Over time, caregiving has long-term effects on your health and well-being. If you’re a Baby Boomer caring for aging parents while juggling work and raising your own children, you have an increased risk of depression, chronic illness and decline in the quality of your life.

What to Do About Burnout

So, what can you do to combat or prevent caregiver burnout?

Take care of your body.
You may not feel like you have time, but there are simple things you can do to help you be at your physical best.

  • Breathe – Take regular breathing breaks to clear your mind and energize your body. Deep breaths in through your nose, inflating your belly. Exhale slowly through your mouth.
  • Drink water – Staying hydrated is important for maintaining your energy levels, mood, and ability to think clearly.
  • Eat nourishing food – It keeps your blood sugar and mood stable, and helps your body function properly.
  • Sleep – Sleep deprivation affects your mood, concentration, memory and driving. Start some simple, relaxing rituals to help you wind down and get the rest you need.
  • Get moving – Dancing while you dust, taking the dog for a walk – just about any physical activity can boost your mood, help you think better, and improve your health.

Take care of yourself.
It may feel like your life and your self have been consumed by caregiving, but you are still you. And you need to nurture your tired, burned-out self with things that nourish your mind and soul.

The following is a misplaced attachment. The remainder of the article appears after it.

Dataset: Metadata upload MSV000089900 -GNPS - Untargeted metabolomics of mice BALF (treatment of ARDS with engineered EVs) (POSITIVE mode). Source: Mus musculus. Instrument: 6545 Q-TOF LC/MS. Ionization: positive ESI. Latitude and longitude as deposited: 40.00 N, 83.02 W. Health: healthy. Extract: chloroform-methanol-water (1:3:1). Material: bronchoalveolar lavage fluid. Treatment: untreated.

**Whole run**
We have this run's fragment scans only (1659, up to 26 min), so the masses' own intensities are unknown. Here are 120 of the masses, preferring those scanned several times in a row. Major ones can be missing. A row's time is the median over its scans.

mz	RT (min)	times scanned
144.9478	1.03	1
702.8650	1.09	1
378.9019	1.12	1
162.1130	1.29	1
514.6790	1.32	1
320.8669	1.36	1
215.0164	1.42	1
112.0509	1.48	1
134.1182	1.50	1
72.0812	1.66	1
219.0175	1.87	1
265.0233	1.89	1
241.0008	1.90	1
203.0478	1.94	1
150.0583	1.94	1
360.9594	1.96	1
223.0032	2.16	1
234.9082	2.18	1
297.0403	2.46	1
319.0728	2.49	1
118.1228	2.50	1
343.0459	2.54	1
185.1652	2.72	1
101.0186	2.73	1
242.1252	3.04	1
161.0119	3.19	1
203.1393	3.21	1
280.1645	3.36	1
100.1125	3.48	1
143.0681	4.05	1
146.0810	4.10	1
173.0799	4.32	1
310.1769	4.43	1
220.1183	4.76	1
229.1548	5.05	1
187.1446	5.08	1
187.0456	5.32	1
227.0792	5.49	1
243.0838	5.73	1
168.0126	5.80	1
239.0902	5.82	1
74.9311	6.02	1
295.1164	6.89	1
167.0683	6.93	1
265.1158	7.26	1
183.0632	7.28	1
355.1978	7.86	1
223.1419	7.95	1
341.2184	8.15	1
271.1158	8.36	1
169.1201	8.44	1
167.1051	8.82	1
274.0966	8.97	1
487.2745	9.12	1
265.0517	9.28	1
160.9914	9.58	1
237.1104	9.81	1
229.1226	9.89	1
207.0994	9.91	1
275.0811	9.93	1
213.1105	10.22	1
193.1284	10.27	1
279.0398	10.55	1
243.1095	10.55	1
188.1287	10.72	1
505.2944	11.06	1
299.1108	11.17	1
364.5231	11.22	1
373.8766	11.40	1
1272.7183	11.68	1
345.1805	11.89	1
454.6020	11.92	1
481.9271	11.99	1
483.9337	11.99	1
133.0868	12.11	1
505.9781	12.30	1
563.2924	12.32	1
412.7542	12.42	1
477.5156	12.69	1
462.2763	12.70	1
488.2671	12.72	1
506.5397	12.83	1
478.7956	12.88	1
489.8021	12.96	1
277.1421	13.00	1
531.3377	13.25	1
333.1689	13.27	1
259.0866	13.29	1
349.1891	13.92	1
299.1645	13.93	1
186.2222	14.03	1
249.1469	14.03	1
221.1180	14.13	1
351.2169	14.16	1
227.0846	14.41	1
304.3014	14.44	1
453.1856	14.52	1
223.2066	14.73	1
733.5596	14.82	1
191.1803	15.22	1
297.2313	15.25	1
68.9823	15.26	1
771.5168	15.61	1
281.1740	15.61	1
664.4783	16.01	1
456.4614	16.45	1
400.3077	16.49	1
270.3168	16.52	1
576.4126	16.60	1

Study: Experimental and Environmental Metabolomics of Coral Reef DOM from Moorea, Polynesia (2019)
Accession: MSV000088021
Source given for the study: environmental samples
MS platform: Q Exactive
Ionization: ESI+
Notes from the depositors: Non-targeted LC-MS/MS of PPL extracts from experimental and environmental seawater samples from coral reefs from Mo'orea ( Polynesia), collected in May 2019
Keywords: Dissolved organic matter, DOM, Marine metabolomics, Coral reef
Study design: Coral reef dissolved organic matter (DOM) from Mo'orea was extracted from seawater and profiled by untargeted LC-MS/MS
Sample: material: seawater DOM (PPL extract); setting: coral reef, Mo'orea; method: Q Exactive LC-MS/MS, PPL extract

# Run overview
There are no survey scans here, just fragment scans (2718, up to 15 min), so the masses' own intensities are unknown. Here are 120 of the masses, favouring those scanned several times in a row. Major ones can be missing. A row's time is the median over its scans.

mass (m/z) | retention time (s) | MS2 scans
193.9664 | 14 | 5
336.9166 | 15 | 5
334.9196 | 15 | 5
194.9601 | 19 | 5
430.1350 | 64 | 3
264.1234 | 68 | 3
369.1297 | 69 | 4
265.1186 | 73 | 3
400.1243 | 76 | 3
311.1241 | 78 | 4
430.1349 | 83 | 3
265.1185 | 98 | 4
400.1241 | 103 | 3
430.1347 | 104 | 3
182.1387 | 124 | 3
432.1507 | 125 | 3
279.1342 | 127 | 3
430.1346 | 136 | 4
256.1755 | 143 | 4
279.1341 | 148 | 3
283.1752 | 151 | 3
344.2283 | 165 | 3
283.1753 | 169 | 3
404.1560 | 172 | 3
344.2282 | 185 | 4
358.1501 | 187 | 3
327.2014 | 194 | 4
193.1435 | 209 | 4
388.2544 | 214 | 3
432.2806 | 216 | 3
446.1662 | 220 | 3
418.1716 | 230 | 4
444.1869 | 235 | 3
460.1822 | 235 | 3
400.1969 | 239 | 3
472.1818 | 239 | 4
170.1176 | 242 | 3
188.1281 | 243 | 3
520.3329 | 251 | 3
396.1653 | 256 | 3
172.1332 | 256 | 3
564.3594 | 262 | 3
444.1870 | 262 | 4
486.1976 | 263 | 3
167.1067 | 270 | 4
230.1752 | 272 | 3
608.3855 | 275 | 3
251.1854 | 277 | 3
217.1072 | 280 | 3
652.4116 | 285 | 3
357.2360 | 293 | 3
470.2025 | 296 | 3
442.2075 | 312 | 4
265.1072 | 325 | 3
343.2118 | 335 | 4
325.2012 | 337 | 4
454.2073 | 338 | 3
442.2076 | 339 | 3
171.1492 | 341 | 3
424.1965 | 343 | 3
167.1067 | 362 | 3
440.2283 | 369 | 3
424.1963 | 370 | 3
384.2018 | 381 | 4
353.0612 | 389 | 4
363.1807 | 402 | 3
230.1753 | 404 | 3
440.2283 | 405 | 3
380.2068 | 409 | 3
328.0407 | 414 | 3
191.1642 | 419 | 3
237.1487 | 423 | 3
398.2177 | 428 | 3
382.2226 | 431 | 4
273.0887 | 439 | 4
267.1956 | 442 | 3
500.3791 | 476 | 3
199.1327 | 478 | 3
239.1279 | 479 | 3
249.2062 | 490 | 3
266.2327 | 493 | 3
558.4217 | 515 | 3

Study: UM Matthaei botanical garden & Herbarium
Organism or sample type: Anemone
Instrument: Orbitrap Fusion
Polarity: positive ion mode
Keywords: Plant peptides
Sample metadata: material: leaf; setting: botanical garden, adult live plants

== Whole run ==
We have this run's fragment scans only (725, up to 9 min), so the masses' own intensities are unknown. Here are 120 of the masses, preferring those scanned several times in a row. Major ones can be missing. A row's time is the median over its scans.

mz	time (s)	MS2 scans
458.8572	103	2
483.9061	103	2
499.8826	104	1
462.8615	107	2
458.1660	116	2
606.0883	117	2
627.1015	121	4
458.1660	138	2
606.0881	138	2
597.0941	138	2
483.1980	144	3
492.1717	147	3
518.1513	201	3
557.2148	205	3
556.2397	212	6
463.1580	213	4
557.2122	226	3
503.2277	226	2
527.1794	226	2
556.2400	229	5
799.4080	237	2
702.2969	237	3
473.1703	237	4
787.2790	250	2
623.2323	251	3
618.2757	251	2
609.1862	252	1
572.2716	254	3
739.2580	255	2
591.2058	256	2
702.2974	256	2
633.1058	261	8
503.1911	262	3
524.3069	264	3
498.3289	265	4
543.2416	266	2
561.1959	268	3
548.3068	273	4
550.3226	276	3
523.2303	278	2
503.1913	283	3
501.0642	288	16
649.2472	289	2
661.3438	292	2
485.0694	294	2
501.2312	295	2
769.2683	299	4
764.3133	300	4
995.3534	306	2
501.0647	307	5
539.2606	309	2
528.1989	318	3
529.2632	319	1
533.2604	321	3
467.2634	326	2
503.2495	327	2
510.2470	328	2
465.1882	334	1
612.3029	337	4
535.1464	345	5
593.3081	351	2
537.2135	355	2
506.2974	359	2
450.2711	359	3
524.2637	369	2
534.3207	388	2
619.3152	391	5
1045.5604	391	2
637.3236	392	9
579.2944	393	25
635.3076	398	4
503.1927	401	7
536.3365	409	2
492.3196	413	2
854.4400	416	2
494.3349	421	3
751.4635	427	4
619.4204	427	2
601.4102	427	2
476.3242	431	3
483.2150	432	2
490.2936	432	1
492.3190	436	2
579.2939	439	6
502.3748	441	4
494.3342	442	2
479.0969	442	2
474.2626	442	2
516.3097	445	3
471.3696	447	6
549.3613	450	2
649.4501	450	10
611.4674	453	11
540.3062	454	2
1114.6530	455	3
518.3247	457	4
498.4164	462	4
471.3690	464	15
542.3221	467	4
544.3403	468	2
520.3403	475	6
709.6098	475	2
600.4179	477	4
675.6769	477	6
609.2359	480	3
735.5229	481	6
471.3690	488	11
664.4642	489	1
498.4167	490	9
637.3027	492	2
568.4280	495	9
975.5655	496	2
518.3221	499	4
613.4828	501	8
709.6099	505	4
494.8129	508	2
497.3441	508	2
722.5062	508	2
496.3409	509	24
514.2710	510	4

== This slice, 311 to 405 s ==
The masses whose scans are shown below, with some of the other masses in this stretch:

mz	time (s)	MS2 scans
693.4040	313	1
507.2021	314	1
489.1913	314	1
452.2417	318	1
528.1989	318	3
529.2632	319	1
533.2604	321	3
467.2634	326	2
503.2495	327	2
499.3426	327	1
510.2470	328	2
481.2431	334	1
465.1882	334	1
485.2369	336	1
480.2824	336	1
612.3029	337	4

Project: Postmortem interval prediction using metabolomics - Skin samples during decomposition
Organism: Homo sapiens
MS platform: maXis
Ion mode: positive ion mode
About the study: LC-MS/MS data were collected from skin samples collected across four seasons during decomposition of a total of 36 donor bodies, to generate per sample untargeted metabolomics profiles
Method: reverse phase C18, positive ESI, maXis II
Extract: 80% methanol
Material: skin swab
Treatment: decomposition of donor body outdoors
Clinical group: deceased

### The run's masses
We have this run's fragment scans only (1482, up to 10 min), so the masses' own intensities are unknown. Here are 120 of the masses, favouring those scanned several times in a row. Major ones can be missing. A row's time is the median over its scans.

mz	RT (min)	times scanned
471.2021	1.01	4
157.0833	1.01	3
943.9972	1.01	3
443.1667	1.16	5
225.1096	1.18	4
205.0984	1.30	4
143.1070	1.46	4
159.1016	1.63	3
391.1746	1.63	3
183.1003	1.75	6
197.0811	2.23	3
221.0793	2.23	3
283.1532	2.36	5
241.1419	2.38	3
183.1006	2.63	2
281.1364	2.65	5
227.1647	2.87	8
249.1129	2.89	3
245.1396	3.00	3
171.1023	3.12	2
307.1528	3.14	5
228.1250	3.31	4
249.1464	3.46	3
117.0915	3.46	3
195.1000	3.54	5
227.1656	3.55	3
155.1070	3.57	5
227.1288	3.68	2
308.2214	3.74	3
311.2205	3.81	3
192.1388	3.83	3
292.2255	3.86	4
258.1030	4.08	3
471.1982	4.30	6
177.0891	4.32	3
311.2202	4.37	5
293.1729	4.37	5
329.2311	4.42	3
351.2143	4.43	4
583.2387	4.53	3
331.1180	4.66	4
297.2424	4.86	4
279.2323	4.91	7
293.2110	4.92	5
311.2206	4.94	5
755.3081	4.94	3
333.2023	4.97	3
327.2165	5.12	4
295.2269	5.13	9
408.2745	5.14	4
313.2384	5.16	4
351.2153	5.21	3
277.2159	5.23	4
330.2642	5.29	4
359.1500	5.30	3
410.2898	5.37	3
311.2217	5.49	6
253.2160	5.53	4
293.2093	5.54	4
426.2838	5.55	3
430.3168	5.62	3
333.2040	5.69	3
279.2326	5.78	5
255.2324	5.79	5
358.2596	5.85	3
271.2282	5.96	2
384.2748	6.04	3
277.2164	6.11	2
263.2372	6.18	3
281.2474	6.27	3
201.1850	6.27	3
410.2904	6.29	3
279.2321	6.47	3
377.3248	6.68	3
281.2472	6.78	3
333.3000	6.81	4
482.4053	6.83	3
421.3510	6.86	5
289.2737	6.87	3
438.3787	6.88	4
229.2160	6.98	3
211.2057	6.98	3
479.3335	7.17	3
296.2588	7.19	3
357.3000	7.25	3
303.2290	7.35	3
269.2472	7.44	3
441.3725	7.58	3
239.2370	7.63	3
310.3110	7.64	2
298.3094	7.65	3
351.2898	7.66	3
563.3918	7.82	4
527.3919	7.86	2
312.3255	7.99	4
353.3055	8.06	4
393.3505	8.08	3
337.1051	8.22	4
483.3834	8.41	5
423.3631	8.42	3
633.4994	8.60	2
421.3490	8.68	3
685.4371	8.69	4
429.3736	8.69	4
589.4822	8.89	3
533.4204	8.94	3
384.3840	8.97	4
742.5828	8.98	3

• Journal – This is a cathartic way to keep track of what’s happening and how you’re feeling.
  • Pursue what you enjoy – Make it a priority to engage in your favorite hobbies, or to find a new one. It will help you relax, stimulate your brain and give you a much-needed outlet.
  • Have some fun – Comic relief in the movies exists to relieve the tension. It works in real life, too. Watch a funny sitcom, read a humorous book or find silly cat videos online. Whatever makes you laugh is a good thing.
  • Stay connected – Social connections are critical to your well-being. Set up a coffee date, talk on the phone, go to the movies. You need the love and support of good friends, so spend time with them.
  • Step away – It’s healthy to take some time away from caregiving duties. Some senior living communities offer respite stays, where your loved one can stay at the community for a few days while you take a break. You can also talk with an employer about offering flexibility. Learn more about your options.

There’s one more thing experts say you need to do: Give yourself some credit. You’re not perfect, and some days will be harder than others. But you’re doing something remarkable for another person. That dedication and service really is a gift – and you can be proud of yourself for all that you do.

Download Quiz


  • Shultz, Richard and Beach, Scott (1999). Caregiving as A Risk for Mortality: The Caregiver Health Effects Study. JAMA, December 15, 1999 – Vol. 282, No.23
  • 2015 State of Caregiving
  • How to Be a Resilient Caregiver, Caregiver Consortium, 2014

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Journey of Caregiver

Help, perspective and hope for the primary caregivers of older loved ones.